President Shimon Peres has condemned what he called the growing phenomenon of
racism in Israel, saying that it is ugly and despicable. On Thursday, following
reports of racist slurs against Israelis of Ethiopian background, Peres visited
the Reishit School in Jerusalem’s Kiryat Menachem neighborhood, where the
student population includes a large number of Ethiopians who are residents of
the Reishit Urban Kibbutz.
The president was eager to hear from the
students – most of whom are native-born Israelis of Ethiopian parentage – what
their reactions were to the most recent outbreaks of racism, that include
refusal by home owners in certain neighborhoods to sell apartments to Ethiopian
families.RELATED:Ethiopians protest racism in Kiryat Malachi
Ethiopian activists furious over Landver comments
The Reishit School has an impressive record in the absorption
and integration of Ethiopian students, and Peres was equally interested to know
the secret of its success.
When Emanuel, a sixth-grade student, asked
Peres about his opinion with regard to revelations of racism, Peres was emphatic
in his condemnation.
“Everyone in Israel should be ashamed of what we
have witnessed in recent days,” said Peres. “We should all be grateful to
Ethiopian immigrants that they chose to come to Israel and not the other way
Peres was alluding to remarks made the previous day by Immigrant
Absorption Minister Sofa Landver, who said in response to anti-racist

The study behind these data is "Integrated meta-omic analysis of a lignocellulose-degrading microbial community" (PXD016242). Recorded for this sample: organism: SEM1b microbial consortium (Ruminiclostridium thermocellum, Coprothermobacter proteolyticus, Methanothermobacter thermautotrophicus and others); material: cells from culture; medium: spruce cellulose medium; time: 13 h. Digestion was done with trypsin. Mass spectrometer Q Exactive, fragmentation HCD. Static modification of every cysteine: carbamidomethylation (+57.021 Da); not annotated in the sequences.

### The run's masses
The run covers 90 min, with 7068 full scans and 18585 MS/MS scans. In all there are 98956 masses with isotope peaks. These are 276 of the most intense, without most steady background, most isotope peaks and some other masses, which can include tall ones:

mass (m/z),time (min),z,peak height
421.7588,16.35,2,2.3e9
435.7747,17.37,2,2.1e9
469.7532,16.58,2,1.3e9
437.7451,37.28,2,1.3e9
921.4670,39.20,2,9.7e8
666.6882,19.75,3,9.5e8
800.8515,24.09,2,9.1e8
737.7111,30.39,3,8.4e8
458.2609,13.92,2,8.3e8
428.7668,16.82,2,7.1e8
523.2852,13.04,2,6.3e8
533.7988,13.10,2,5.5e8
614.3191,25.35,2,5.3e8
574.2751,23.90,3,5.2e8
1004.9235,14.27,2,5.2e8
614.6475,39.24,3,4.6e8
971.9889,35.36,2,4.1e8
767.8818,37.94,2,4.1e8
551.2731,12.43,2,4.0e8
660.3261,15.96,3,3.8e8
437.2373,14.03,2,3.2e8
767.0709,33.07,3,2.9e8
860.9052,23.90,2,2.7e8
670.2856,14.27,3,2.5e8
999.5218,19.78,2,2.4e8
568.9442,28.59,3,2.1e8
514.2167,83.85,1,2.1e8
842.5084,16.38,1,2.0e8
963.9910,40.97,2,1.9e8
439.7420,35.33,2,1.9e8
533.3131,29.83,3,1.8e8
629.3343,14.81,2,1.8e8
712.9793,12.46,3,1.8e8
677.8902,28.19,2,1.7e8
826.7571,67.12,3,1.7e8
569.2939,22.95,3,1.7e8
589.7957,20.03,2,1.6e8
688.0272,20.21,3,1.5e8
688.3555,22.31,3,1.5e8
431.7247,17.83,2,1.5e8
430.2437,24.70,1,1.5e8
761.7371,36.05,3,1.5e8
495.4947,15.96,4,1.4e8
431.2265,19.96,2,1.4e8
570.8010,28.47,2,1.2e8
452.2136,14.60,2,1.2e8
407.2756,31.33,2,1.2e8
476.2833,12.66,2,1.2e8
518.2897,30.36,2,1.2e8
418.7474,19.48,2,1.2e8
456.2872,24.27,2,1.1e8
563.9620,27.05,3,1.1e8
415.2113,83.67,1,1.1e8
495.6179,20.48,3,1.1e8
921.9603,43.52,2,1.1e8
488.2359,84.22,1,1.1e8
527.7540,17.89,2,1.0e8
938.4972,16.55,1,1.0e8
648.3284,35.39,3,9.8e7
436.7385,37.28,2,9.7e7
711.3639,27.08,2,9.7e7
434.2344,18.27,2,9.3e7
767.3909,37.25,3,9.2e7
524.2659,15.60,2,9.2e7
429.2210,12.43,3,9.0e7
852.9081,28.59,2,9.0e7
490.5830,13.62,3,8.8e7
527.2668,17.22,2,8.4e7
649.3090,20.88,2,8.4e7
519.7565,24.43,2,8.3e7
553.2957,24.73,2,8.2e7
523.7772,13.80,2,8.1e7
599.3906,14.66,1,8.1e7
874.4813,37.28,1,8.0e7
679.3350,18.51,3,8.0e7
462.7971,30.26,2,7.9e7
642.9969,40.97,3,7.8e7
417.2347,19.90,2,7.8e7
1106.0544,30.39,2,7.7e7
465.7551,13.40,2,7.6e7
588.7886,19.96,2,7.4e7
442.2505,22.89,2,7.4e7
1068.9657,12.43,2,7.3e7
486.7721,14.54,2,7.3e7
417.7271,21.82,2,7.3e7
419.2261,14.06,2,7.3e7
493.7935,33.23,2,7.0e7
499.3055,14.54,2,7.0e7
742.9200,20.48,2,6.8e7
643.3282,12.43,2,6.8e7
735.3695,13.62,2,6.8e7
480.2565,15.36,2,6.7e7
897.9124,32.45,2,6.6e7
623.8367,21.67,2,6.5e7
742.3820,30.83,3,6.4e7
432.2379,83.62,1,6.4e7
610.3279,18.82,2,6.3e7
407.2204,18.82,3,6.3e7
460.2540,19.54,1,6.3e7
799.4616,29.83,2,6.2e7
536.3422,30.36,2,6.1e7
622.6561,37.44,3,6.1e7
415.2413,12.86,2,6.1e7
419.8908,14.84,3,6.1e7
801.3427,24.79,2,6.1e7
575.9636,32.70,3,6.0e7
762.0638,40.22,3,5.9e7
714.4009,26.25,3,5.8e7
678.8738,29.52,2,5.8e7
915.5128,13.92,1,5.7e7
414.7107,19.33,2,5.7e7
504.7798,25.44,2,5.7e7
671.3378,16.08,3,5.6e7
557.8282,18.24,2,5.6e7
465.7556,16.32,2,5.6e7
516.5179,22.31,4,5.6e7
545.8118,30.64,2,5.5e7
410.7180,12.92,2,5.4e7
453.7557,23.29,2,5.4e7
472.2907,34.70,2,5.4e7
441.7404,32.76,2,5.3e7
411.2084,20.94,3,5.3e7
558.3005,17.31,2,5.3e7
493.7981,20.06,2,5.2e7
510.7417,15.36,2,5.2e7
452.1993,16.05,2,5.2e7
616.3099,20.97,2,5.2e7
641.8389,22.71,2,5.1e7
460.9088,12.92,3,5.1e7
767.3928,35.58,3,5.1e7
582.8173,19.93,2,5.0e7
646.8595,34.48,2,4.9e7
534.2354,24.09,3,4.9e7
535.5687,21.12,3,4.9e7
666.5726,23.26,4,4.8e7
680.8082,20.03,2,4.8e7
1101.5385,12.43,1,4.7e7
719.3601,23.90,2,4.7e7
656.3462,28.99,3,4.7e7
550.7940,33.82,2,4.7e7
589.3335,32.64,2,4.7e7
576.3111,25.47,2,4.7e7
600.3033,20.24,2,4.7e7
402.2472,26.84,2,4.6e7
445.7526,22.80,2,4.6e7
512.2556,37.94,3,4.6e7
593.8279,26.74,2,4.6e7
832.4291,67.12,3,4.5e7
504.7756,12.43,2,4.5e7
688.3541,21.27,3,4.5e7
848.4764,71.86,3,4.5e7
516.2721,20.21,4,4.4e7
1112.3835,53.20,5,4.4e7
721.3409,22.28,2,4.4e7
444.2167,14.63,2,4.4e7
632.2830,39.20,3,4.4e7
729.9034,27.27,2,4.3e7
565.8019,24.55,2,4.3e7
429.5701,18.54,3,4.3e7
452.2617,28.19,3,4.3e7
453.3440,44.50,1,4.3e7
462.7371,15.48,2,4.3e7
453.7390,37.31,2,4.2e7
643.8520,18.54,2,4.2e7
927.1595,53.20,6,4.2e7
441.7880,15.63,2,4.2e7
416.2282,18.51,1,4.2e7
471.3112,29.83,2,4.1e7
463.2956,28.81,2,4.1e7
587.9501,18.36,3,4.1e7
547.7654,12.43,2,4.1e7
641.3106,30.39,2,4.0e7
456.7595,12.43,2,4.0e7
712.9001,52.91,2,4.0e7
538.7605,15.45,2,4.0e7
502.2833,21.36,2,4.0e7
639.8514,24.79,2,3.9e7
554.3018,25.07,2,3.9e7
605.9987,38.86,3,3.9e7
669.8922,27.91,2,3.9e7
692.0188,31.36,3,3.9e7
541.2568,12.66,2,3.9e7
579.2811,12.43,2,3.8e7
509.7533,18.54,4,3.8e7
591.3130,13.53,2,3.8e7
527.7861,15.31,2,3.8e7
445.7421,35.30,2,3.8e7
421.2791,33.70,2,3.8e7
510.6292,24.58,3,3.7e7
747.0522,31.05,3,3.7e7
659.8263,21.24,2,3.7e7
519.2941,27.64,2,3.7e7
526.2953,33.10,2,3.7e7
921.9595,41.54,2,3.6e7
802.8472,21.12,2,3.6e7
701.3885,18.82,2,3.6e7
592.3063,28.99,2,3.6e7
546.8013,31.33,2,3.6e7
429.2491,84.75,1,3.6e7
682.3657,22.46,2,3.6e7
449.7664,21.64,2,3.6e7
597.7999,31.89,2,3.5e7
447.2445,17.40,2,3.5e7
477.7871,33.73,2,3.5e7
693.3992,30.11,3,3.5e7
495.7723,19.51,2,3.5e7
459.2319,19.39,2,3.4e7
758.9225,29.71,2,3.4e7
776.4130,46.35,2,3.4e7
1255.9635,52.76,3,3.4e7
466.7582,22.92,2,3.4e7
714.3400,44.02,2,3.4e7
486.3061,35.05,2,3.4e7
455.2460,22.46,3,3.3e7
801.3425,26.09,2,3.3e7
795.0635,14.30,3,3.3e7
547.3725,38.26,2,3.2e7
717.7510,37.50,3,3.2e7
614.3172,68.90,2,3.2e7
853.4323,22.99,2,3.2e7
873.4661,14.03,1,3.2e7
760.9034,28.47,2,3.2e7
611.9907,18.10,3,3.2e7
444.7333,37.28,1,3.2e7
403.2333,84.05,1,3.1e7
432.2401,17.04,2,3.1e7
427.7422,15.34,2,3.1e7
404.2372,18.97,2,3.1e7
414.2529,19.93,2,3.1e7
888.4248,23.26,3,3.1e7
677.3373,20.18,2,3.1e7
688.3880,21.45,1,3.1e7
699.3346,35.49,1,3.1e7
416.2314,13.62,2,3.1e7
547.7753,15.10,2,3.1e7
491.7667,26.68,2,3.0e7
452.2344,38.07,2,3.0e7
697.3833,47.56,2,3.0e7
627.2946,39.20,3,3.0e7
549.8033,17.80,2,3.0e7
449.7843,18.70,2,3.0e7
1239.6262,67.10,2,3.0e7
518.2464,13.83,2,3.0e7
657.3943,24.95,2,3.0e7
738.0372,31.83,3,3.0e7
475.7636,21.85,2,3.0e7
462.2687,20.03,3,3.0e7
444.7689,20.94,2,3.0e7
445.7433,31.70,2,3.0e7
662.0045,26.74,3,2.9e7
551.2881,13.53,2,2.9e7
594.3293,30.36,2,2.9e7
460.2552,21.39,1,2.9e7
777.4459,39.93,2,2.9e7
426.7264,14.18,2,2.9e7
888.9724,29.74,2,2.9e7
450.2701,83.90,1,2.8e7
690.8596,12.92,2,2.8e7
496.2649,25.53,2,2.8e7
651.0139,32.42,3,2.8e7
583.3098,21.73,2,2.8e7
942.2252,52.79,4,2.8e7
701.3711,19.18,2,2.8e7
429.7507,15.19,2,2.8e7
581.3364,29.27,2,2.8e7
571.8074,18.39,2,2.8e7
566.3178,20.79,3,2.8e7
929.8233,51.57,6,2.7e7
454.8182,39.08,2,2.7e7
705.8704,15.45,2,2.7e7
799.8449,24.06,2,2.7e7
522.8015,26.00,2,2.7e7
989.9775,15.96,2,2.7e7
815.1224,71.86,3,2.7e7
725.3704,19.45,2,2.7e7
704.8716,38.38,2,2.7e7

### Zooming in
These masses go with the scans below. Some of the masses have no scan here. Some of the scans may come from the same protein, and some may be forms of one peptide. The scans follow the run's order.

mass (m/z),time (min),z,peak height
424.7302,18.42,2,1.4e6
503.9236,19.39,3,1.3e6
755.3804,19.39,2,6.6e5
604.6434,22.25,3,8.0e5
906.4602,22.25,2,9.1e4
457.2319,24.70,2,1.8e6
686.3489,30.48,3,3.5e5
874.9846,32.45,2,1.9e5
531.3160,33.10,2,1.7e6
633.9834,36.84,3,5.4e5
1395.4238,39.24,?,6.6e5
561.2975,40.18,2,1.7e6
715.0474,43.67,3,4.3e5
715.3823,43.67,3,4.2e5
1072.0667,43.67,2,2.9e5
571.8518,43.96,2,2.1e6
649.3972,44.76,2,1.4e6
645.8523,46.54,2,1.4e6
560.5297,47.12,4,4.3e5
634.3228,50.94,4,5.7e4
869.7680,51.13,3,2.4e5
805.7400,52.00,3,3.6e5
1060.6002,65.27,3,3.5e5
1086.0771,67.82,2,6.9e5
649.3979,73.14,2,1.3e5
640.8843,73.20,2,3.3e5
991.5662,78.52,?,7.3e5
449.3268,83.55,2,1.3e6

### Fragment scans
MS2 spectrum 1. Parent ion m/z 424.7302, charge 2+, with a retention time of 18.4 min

demonstrations by Ethiopian immigrants that they should be “thankful” for what
Israel has done for them.
“There is no room for Hitlerism or racism in
Israel,” said Peres.
“Racists should be ashamed of what they do and what
they say. I know that there are a lot of unpleasant situations, but you have
nothing to be ashamed of. The racists should be ashamed. You shouldn’t have to
say thank you. They should say thank you. Racism and outbursts of rage are
untenable and should not be tolerated,” he said, adding that all people are
created in the image of God.
“When we established the state,” he
continued, “our dream was that it would attract Jews from Ethiopia, Russia,
Libya – in fact the whole world.
Everyone who came had absorption
difficulties, but there are those who simply do not know how to behave towards
Looking around at the integrated class of youngsters who
are being trained to grow up to be productive citizens of Israel, Peres told
them that they could serve as a paradigm. He was pleased to see how well they
related to each other, he said.
Ever curious, the youngsters wanted to
know what difficulties if any, Peres had encountered when he came as a child
from Poland. Peres admitted candidly that at the age of 11, his Hebrew was far
from fluent and other children in his class used to make fun of him. He was also
dressed differently, and they used to tease him mercilessly about his
Although he found this very hurtful, he persevered because he
was enchanted by the thought of being in the land of Israel. He loved the shades
of blue of the sky and the sabras who worked the soil in the effort to build up
“It took a while for me to acclimatize,” he said, “but after
that I was like any other Israeli.
Today I can tell you honestly, that if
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